Vatican plays down Pope's meeting with US gay marriage objector Kim Davis
Pope Francis's meeting with Kim Davis "should not be considered a form of support of her position", the Vatican has said.
After days of confusion, the Vatican issued a statement clarifying Francis's September 24 meeting with Mrs Davis, a county clerk in Kentucky who has become a focal point in the gay marriage debate in the US because of her refusal to sign marriage licences for gay couples.
The Vatican said Pope Francis met with many people during his US stay, due to his "kindness and availability".
The statement said: "The pope did not enter into the details of the situation of Mrs Davis and his meeting with her should not be considered a form of support of her position in all of its particular and complex aspects."
Mrs Davis, a Rowan County clerk, spent five days in jail for defying a series of federal court orders to issue same-sex marriage licences.
She said earlier this week that she and her husband met briefly with the pope at the Vatican's embassy in Washington and that he encouraged her to "stay strong".
She later said in an interview: "Just knowing that the pope is on track with what we're doing and agreeing, you know, it kind of validates everything."
The Vatican statement made clear the pope expressed no such sentiments.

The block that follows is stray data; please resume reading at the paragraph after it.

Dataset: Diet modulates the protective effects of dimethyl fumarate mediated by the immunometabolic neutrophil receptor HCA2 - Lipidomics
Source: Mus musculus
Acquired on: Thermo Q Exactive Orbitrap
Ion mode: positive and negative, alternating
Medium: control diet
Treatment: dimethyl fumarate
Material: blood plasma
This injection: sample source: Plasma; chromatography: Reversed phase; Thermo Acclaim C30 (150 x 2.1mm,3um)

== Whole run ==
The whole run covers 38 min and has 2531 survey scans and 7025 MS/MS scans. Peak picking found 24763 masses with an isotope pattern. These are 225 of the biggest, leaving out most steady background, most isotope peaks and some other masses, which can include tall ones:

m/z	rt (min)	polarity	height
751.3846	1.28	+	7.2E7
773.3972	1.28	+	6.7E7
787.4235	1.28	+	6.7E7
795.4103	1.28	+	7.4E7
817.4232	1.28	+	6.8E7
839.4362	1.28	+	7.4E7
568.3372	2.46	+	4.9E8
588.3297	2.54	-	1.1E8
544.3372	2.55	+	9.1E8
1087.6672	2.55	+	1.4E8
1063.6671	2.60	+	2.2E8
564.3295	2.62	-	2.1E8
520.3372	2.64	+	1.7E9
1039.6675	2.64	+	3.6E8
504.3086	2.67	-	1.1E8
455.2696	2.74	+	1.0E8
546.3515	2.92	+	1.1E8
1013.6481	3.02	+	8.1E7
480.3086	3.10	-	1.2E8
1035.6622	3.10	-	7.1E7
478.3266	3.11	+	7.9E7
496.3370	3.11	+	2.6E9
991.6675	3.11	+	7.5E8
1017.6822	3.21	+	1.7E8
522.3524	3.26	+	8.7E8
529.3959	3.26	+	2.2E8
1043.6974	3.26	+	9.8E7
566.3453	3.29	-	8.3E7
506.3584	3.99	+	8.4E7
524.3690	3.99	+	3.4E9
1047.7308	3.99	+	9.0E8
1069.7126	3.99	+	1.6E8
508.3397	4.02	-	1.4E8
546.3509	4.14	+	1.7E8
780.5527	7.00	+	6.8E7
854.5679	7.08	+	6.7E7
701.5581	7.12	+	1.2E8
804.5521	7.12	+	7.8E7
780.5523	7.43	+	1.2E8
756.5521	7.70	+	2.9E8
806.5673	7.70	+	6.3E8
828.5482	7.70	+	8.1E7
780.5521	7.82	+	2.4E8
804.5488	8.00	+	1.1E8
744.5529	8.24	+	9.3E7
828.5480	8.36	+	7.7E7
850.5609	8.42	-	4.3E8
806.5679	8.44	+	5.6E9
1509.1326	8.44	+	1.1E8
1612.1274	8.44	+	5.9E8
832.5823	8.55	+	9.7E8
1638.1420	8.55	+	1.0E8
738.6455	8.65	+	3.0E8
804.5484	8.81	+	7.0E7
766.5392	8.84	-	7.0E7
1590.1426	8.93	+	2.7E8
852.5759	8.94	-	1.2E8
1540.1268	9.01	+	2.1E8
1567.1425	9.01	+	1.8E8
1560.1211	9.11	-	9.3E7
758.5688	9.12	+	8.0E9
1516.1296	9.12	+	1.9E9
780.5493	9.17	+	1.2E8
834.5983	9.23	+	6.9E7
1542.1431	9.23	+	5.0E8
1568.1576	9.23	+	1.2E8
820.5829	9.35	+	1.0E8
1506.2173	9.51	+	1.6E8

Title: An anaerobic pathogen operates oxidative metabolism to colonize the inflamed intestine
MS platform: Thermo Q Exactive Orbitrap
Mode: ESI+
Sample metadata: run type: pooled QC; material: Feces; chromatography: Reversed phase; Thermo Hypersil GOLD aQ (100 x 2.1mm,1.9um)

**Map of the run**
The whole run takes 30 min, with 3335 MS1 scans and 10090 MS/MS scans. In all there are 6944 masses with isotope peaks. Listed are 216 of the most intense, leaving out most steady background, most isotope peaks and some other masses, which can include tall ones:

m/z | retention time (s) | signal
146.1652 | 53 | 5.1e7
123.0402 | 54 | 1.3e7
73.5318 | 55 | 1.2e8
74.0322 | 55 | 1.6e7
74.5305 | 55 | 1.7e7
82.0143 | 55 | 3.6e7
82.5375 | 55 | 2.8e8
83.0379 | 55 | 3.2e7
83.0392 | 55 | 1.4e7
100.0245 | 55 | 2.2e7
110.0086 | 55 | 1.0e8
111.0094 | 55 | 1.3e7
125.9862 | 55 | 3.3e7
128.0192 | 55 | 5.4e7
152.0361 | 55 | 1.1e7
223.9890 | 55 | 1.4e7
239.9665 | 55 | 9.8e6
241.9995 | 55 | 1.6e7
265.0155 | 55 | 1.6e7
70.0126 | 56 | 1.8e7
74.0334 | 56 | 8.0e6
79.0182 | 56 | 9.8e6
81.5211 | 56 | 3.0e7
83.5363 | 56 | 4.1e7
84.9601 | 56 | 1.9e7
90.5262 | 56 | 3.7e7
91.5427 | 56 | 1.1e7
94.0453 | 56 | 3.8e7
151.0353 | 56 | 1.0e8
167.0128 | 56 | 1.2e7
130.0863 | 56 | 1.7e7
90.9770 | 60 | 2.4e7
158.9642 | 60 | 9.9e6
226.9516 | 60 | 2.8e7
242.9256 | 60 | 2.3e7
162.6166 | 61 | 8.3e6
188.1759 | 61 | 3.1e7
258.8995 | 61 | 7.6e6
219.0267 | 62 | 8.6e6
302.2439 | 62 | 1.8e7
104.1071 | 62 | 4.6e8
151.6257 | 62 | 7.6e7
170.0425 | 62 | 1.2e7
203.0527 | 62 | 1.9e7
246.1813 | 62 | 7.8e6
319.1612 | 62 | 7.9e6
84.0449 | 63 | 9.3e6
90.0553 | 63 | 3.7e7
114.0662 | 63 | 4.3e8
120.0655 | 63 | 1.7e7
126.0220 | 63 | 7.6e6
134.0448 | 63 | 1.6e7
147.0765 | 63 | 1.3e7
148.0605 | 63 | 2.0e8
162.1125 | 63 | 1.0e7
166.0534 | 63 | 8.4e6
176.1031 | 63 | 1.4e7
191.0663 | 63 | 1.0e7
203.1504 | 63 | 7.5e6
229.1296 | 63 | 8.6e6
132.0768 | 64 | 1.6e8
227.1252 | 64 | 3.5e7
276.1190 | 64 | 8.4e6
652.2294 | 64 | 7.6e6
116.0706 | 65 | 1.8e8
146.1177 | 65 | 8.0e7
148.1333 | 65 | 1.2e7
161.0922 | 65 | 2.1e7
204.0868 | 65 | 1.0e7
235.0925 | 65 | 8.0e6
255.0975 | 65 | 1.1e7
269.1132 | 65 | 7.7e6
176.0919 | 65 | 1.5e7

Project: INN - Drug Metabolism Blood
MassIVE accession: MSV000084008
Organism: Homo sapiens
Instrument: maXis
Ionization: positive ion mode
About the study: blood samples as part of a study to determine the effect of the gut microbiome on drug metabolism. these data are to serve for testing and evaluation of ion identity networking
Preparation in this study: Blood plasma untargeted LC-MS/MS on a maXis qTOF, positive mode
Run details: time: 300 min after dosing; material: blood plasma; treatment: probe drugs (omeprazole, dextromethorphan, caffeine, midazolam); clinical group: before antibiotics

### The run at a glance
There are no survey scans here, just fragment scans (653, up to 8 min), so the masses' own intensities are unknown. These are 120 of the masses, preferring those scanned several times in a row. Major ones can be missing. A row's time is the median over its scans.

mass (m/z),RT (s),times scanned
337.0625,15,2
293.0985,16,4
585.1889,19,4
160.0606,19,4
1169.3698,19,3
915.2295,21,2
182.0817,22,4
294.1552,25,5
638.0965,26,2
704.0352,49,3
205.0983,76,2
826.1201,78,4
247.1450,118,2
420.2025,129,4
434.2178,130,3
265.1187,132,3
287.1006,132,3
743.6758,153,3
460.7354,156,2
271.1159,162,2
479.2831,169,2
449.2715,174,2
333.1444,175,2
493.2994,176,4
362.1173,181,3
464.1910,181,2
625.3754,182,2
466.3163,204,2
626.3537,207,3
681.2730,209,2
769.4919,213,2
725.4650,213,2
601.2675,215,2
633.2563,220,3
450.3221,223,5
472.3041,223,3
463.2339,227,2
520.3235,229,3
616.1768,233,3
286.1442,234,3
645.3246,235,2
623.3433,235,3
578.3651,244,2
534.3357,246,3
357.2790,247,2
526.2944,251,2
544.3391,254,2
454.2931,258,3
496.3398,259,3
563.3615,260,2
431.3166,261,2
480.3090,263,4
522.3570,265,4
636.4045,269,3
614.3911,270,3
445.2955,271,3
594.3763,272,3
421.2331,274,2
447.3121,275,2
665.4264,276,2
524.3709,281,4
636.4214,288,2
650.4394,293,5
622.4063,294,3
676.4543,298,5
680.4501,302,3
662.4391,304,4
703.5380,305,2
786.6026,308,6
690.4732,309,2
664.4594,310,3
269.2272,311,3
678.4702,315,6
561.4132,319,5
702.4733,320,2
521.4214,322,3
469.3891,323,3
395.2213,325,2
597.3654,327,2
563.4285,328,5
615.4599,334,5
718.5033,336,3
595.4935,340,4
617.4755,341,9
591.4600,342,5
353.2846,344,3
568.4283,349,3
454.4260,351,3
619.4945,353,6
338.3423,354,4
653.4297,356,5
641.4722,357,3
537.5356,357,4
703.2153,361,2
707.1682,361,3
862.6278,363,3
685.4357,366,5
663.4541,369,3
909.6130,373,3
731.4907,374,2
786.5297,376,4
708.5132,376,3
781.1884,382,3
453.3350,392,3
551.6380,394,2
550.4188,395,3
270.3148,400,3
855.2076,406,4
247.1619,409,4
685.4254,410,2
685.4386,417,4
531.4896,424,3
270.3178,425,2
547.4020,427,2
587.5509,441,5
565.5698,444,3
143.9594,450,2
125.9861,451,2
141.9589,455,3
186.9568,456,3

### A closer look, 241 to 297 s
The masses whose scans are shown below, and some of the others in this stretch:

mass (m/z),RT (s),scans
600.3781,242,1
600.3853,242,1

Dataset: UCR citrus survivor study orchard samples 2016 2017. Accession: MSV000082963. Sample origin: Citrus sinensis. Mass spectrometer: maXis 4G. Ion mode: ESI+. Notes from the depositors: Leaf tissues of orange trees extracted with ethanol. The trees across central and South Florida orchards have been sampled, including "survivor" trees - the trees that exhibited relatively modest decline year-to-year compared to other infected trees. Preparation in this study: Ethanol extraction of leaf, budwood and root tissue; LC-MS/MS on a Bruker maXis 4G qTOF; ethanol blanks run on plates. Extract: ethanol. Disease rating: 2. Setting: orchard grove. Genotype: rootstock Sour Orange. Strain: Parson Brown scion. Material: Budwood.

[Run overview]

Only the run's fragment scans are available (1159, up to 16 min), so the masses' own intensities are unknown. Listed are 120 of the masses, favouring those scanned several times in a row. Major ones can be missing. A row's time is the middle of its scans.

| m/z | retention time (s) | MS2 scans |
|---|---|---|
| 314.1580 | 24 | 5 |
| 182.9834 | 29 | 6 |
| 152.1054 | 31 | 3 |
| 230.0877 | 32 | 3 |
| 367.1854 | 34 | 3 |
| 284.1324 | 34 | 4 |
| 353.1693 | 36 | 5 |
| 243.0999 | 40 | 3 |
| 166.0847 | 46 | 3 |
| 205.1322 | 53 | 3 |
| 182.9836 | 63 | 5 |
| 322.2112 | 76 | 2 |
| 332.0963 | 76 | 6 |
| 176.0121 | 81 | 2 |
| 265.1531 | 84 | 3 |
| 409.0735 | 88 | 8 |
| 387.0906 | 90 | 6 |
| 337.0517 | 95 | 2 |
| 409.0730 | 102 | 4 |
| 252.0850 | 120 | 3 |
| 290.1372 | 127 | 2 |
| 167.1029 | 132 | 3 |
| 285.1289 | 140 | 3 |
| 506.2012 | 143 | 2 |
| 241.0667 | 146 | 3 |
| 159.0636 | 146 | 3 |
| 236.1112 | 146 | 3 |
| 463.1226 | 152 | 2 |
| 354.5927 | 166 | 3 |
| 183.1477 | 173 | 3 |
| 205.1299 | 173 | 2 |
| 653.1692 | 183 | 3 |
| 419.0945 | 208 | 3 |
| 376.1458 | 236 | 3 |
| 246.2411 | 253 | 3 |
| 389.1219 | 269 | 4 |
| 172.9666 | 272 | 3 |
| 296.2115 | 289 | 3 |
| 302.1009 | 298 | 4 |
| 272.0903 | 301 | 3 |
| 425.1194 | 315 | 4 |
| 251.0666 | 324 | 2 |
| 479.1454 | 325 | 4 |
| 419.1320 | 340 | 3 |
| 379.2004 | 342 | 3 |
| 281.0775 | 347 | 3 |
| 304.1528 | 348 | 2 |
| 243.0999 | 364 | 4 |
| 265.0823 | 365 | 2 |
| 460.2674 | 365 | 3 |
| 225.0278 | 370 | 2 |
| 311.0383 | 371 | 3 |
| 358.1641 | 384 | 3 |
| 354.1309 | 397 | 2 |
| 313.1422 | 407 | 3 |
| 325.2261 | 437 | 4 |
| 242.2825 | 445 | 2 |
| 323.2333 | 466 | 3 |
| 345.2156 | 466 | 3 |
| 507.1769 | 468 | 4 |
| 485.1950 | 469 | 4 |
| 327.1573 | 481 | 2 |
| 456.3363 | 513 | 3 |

News of the audience sent shockwaves through the US church, with Mrs Davis's supporters saying it showed the pope backed her cause and opponents questioning whether the pope had been duped into meeting with her and truly knew the details of her case.
Initially the Vatican only reluctantly confirmed the meeting but offered no comment.
From the start of his six-day tour, Pope Francis encouraged Americans to preserve religious freedom, which he called "one of America's most precious possessions".
But he listed it among a list of many other issues, including immigration, climate change and the death penalty.
As he left the country, Pope Francis told reporters who inquired that he did not know Mrs Davis's case in detail, but he defended conscientious objection as a human right.
"It is a right. And if a person does not allow others to be a conscientious objector, he denies a right," Pope Francis said.